Die letzten 5 Focus-News des innovations-reports im Überblick:

Im Focus: Long-lived storage of a photonic qubit for worldwide teleportation

MPQ scientists achieve long storage times for photonic quantum bits which break the lower bound for direct teleportation in a global quantum network.

Concerning the development of quantum memories for the realization of global quantum networks, scientists of the Quantum Dynamics Division led by Professor...

Im Focus: Electromagnetic water cloak eliminates drag and wake

Detailed calculations show water cloaks are feasible with today's technology

Researchers have developed a water cloaking concept based on electromagnetic forces that could eliminate an object's wake, greatly reducing its drag while...

Im Focus: Scientists channel graphene to understand filtration and ion transport into cells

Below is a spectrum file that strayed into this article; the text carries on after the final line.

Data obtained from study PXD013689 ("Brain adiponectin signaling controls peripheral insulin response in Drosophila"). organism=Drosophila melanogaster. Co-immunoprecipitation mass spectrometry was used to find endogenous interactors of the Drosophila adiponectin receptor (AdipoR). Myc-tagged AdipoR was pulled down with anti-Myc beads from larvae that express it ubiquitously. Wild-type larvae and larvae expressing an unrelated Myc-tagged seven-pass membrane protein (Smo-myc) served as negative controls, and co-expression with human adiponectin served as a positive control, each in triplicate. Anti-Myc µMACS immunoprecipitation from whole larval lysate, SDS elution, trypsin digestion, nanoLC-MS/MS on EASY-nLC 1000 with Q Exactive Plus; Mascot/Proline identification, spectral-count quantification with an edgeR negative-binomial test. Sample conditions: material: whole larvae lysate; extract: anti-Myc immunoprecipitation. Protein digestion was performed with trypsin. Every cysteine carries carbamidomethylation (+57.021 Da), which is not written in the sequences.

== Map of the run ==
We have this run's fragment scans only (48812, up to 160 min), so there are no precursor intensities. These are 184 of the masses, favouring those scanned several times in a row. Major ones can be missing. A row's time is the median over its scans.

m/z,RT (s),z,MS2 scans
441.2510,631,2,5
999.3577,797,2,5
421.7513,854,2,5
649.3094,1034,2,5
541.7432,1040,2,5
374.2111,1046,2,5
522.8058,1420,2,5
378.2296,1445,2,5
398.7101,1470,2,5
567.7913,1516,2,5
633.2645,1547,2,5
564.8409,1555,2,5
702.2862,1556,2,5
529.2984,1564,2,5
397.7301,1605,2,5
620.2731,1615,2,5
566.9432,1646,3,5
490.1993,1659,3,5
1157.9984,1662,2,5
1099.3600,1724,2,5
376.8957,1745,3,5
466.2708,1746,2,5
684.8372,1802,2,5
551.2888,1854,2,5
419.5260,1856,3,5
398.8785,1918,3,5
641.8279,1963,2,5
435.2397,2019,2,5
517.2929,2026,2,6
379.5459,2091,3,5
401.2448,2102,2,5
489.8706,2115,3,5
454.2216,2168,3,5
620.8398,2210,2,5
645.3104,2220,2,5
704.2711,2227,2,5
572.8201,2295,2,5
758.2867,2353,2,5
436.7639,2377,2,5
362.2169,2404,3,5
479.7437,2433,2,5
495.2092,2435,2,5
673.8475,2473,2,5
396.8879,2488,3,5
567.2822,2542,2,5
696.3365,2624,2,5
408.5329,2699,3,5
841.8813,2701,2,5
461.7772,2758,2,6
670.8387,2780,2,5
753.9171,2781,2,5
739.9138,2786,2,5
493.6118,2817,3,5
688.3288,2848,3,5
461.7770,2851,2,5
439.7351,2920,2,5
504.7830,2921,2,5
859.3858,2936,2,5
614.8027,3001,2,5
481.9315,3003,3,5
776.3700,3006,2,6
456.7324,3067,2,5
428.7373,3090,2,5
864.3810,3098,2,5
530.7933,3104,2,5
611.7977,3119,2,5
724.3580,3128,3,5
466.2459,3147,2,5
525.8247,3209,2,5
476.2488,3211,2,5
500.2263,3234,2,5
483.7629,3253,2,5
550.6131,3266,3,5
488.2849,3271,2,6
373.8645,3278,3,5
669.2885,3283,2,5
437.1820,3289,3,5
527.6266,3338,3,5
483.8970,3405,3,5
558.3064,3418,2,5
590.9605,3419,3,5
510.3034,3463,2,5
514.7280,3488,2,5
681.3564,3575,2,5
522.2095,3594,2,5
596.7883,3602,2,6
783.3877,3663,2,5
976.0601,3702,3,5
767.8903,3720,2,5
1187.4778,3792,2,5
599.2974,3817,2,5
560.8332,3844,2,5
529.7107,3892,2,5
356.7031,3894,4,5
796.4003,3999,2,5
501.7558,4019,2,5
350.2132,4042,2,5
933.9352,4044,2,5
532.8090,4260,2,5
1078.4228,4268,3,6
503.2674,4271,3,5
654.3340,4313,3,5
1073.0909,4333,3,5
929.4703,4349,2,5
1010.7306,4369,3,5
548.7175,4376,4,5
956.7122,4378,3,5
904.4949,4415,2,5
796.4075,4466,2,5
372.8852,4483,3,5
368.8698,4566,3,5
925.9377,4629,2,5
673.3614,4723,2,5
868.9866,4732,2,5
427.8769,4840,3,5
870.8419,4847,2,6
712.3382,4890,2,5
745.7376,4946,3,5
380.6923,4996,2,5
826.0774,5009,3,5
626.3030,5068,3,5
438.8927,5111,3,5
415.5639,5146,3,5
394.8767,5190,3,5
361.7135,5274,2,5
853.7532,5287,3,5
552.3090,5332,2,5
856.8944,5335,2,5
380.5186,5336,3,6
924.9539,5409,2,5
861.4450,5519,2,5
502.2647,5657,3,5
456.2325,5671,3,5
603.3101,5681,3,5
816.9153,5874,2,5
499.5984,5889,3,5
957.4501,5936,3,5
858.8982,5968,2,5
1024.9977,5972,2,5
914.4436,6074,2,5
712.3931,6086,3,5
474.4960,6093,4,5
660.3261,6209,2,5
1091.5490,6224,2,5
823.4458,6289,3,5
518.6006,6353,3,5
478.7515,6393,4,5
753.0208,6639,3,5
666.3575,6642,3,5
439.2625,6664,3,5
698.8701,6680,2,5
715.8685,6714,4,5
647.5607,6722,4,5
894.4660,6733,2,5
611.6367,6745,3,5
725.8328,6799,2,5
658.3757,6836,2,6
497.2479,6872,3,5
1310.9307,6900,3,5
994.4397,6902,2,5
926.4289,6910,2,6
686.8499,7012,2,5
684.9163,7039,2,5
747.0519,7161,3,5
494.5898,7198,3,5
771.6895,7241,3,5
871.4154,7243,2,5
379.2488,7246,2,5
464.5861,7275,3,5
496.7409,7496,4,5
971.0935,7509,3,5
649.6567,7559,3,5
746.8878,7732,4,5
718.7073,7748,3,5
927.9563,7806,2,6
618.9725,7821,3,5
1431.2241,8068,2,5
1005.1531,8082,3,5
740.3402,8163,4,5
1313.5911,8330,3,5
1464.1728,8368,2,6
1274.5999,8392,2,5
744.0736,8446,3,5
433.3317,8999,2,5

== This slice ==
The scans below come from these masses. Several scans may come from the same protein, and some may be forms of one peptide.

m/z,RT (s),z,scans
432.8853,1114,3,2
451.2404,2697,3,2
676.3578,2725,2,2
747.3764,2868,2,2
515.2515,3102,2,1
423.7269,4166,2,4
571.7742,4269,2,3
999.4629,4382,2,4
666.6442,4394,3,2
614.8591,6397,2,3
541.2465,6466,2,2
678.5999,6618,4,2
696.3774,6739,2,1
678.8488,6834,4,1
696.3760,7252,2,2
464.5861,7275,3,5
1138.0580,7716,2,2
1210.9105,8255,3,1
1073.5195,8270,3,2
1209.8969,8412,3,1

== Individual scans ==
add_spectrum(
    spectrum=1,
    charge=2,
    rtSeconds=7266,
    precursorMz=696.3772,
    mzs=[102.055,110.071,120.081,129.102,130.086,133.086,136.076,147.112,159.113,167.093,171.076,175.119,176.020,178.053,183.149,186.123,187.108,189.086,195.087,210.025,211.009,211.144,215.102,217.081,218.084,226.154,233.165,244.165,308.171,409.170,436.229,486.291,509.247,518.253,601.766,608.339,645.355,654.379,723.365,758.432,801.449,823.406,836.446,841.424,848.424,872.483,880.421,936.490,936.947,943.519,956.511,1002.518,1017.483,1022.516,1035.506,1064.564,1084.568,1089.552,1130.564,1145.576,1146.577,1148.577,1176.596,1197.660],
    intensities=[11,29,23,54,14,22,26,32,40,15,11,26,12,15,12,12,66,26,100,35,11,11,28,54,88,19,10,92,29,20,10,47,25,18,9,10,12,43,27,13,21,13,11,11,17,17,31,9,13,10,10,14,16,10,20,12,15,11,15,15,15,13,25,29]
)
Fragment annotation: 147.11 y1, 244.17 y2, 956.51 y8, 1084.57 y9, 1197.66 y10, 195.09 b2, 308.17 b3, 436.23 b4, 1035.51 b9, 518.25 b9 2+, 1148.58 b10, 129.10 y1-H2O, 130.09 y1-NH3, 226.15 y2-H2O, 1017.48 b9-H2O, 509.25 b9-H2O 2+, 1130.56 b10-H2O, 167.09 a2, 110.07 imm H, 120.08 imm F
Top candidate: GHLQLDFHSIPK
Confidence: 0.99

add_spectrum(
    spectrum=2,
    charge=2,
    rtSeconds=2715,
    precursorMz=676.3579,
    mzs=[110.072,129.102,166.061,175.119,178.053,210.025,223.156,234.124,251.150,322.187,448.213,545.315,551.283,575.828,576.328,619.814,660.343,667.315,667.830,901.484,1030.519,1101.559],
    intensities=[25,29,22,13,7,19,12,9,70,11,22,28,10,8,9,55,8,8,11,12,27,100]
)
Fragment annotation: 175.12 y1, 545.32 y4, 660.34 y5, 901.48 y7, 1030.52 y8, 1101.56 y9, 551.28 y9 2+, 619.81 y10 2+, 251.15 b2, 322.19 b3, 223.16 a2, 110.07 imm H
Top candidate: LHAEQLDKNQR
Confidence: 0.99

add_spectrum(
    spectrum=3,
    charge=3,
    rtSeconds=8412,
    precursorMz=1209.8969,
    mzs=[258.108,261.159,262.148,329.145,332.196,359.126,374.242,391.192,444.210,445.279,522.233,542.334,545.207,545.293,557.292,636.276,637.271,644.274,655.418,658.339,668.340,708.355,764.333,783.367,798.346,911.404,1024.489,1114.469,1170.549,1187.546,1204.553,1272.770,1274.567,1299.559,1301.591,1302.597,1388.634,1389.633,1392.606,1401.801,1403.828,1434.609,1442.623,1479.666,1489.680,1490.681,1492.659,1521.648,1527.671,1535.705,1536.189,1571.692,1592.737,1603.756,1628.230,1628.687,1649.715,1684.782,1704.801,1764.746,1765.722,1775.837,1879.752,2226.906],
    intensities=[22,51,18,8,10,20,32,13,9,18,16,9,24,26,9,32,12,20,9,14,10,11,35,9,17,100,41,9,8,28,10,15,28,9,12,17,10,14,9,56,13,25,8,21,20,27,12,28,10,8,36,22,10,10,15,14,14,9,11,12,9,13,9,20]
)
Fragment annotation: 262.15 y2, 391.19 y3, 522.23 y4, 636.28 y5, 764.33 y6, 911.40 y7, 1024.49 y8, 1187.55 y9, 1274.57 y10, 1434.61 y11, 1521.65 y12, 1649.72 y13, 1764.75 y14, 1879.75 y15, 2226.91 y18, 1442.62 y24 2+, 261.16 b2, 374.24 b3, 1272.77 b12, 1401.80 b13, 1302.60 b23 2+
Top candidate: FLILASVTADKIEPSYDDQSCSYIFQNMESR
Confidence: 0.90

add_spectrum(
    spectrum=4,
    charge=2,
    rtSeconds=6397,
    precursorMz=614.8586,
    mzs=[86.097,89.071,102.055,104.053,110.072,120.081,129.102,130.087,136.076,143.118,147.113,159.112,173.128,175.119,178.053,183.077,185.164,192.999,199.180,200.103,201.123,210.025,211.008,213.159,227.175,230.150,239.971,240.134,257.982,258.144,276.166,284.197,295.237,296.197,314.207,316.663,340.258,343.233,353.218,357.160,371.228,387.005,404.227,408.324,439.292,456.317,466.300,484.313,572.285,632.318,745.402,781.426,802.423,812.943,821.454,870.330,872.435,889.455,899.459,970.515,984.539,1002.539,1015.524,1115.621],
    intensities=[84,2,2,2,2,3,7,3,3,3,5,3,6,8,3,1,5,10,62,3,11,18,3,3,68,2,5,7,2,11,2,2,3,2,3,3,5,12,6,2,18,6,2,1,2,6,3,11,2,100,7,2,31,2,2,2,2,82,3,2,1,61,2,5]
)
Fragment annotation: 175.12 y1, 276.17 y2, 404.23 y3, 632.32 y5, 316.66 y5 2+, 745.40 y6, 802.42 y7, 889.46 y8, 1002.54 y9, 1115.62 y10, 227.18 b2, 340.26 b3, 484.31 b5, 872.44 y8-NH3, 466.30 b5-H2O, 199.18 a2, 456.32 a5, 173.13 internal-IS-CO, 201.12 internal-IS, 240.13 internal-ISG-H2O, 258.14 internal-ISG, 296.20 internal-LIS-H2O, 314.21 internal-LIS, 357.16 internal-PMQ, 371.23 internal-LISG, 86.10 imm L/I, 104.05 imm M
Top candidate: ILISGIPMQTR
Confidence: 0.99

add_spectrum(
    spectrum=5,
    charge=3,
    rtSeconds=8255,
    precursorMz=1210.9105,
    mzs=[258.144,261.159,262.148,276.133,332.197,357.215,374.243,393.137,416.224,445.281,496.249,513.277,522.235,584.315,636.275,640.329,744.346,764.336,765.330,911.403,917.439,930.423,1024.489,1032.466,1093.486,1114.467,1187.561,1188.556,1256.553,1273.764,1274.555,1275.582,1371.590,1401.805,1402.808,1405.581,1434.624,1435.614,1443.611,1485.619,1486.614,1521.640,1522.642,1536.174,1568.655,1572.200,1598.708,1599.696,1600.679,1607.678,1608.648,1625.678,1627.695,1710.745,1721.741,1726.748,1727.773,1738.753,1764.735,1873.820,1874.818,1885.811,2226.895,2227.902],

Tiny pores at a cell's entryway act as miniature bouncers, letting in some electrically charged atoms--ions--but blocking others. Operating as exquisitely sensitive filters, these "ion channels" play a critical role in biological functions such as muscle contraction and the firing of brain cells.

To rapidly transport the right ions through the cell membrane, the tiny channels rely on a complex interplay between the ions and surrounding molecules,...

Im Focus: Towards data storage at the single molecule level